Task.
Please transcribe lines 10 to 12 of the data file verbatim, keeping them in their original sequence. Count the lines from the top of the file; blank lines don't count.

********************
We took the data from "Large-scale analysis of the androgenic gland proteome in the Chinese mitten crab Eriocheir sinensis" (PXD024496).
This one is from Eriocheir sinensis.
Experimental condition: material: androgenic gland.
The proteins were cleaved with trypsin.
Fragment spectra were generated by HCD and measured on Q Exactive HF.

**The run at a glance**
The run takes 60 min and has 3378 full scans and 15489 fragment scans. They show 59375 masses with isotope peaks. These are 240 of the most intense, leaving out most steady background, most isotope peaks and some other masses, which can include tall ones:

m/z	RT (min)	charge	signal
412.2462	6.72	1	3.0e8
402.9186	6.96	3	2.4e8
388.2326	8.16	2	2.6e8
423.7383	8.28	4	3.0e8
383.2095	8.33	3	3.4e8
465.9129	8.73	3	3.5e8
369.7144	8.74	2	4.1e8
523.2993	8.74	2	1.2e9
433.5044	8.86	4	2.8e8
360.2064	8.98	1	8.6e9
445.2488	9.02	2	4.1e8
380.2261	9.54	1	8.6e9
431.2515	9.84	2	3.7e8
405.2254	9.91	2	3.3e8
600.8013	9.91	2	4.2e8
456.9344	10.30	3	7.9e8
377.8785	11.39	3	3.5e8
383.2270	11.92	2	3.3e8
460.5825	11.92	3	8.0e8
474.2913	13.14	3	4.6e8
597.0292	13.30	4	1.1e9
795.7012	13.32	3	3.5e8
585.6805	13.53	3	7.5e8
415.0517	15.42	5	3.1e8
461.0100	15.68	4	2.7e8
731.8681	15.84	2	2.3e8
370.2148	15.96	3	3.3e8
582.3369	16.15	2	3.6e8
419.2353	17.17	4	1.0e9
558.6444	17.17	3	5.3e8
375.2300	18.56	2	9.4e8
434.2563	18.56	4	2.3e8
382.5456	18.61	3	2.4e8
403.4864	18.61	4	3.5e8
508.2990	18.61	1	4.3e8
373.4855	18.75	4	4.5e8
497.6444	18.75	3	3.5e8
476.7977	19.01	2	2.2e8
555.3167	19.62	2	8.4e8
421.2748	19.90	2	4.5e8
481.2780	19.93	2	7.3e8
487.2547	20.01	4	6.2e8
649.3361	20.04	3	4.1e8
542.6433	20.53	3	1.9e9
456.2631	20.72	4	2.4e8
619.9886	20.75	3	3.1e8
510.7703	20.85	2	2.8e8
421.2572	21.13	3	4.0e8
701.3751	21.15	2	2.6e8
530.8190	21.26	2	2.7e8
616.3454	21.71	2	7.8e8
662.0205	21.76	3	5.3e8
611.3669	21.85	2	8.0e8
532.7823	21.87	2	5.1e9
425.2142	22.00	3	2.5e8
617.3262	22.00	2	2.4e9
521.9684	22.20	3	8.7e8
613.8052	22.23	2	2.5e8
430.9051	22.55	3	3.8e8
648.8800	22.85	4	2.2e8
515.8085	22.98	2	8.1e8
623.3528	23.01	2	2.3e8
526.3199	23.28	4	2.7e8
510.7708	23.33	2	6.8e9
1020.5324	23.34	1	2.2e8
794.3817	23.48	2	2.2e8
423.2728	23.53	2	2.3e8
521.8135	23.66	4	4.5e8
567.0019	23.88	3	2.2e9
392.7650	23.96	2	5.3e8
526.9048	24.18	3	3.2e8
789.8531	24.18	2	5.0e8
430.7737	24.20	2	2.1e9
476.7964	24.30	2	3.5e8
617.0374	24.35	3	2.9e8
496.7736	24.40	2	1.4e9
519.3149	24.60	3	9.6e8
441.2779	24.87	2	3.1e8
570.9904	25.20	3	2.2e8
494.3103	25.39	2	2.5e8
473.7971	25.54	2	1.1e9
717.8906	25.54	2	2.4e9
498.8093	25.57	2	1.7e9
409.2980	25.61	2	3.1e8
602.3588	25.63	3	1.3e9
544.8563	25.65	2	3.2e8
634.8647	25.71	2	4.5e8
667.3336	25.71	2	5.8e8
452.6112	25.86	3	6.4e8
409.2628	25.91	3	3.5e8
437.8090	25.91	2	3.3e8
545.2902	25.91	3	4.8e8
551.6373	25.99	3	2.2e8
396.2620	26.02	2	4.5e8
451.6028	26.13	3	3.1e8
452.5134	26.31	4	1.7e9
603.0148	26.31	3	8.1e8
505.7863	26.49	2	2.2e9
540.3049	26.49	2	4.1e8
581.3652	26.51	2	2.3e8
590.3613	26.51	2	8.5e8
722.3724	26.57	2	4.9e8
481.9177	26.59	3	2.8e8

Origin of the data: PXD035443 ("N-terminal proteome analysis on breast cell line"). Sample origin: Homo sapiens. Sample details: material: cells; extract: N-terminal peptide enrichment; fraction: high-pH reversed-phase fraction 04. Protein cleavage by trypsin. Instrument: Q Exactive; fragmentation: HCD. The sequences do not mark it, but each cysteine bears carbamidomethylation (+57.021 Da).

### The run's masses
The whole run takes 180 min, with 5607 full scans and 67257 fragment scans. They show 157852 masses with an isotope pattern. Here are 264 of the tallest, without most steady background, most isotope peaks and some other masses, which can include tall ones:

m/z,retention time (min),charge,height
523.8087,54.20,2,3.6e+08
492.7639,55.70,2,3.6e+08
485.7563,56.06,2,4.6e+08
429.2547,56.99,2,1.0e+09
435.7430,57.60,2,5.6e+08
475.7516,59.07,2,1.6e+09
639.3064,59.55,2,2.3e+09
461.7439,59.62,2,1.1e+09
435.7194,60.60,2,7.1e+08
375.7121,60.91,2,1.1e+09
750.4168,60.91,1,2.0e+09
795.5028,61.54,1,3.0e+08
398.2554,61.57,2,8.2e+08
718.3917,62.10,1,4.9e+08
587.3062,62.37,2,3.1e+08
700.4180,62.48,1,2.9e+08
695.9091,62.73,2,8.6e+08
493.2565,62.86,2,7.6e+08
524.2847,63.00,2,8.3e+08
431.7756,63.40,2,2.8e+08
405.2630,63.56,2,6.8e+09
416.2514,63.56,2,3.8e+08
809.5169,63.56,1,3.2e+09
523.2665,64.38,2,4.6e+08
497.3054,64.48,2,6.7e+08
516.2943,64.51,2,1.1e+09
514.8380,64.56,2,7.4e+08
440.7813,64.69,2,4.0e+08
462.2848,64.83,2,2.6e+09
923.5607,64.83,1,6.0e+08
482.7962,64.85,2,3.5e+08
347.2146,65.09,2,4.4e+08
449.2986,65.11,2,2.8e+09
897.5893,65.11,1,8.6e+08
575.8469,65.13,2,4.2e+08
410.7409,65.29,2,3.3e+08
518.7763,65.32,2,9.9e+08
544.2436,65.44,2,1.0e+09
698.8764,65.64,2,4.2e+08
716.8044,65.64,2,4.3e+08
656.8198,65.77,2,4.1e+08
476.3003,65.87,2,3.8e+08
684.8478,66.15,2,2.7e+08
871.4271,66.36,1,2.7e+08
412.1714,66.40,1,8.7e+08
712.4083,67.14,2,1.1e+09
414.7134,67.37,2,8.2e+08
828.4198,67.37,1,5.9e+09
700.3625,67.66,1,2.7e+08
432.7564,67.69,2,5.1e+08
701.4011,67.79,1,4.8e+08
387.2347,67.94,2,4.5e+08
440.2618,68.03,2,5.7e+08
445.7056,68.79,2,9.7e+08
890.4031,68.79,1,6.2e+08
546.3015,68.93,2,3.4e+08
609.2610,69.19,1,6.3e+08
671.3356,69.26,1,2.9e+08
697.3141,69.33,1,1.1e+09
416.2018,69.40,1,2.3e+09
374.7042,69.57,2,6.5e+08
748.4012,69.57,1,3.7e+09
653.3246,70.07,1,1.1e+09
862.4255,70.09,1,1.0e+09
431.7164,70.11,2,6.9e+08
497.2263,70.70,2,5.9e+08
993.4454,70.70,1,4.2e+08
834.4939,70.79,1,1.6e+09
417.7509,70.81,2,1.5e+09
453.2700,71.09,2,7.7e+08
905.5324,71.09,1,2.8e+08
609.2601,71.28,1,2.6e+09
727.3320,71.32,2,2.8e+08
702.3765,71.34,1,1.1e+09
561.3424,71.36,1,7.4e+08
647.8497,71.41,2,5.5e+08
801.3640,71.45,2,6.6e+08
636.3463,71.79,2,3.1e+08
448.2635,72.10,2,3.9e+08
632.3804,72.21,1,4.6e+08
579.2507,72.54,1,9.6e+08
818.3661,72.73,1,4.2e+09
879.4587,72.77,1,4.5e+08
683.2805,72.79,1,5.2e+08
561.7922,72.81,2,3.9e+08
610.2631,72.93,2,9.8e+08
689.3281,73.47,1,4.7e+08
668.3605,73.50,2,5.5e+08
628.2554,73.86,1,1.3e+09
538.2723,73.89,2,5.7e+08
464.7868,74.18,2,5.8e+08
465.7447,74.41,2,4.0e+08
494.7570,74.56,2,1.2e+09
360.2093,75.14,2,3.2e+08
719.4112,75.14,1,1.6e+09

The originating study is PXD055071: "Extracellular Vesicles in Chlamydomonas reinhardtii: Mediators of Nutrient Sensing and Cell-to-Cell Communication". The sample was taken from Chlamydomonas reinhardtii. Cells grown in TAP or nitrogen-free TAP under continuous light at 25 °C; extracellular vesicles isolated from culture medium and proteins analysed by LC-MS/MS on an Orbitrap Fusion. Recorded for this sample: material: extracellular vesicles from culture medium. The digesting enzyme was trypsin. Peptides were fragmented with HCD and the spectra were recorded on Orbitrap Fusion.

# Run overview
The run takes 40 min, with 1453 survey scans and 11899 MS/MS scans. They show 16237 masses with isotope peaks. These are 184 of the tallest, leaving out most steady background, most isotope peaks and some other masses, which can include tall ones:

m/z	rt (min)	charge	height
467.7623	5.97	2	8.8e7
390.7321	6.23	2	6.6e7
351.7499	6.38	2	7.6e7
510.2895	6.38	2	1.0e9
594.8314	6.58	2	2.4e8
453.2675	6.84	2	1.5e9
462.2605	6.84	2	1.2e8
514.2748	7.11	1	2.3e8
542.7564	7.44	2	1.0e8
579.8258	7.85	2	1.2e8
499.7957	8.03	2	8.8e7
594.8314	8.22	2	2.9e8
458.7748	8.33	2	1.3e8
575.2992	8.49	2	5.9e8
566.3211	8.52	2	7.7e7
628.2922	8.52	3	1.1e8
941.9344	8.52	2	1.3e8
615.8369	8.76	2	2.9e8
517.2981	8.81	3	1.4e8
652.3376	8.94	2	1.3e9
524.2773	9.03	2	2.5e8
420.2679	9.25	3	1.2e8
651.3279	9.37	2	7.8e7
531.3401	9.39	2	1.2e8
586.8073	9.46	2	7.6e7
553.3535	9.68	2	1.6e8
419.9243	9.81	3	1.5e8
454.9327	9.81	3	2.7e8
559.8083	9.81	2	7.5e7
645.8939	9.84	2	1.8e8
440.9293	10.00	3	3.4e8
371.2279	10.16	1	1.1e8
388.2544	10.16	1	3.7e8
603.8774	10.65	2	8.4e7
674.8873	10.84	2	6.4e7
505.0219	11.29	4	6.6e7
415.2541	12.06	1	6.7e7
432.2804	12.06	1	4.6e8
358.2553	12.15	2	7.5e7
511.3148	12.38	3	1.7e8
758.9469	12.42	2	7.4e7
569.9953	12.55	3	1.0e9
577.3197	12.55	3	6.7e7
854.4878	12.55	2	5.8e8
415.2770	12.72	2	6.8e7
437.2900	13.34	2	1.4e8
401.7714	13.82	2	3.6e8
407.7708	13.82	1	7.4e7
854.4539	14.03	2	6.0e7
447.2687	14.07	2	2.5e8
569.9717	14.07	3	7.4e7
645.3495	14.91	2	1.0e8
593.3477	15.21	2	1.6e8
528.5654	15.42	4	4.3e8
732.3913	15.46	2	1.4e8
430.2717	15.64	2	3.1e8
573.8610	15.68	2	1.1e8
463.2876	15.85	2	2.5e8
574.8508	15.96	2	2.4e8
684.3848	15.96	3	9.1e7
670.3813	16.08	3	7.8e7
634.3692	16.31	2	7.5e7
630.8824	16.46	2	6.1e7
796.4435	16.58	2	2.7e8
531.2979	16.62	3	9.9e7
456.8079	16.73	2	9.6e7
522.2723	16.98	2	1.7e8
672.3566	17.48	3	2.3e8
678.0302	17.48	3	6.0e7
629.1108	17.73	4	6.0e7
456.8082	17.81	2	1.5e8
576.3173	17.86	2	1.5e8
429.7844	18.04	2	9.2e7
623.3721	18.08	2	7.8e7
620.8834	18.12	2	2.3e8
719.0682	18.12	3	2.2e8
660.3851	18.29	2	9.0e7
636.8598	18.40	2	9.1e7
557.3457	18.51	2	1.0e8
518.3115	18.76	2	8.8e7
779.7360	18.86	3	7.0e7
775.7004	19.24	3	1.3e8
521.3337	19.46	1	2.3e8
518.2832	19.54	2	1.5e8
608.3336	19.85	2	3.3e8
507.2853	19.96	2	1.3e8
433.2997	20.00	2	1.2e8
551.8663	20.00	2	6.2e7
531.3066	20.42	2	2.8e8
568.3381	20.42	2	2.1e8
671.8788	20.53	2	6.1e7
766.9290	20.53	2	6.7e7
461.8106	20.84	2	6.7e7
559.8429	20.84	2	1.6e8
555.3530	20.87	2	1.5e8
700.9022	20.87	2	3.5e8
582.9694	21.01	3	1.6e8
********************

402.9186	6.96	3	2.4e8
388.2326	8.16	2	2.6e8
423.7383	8.28	4	3.0e8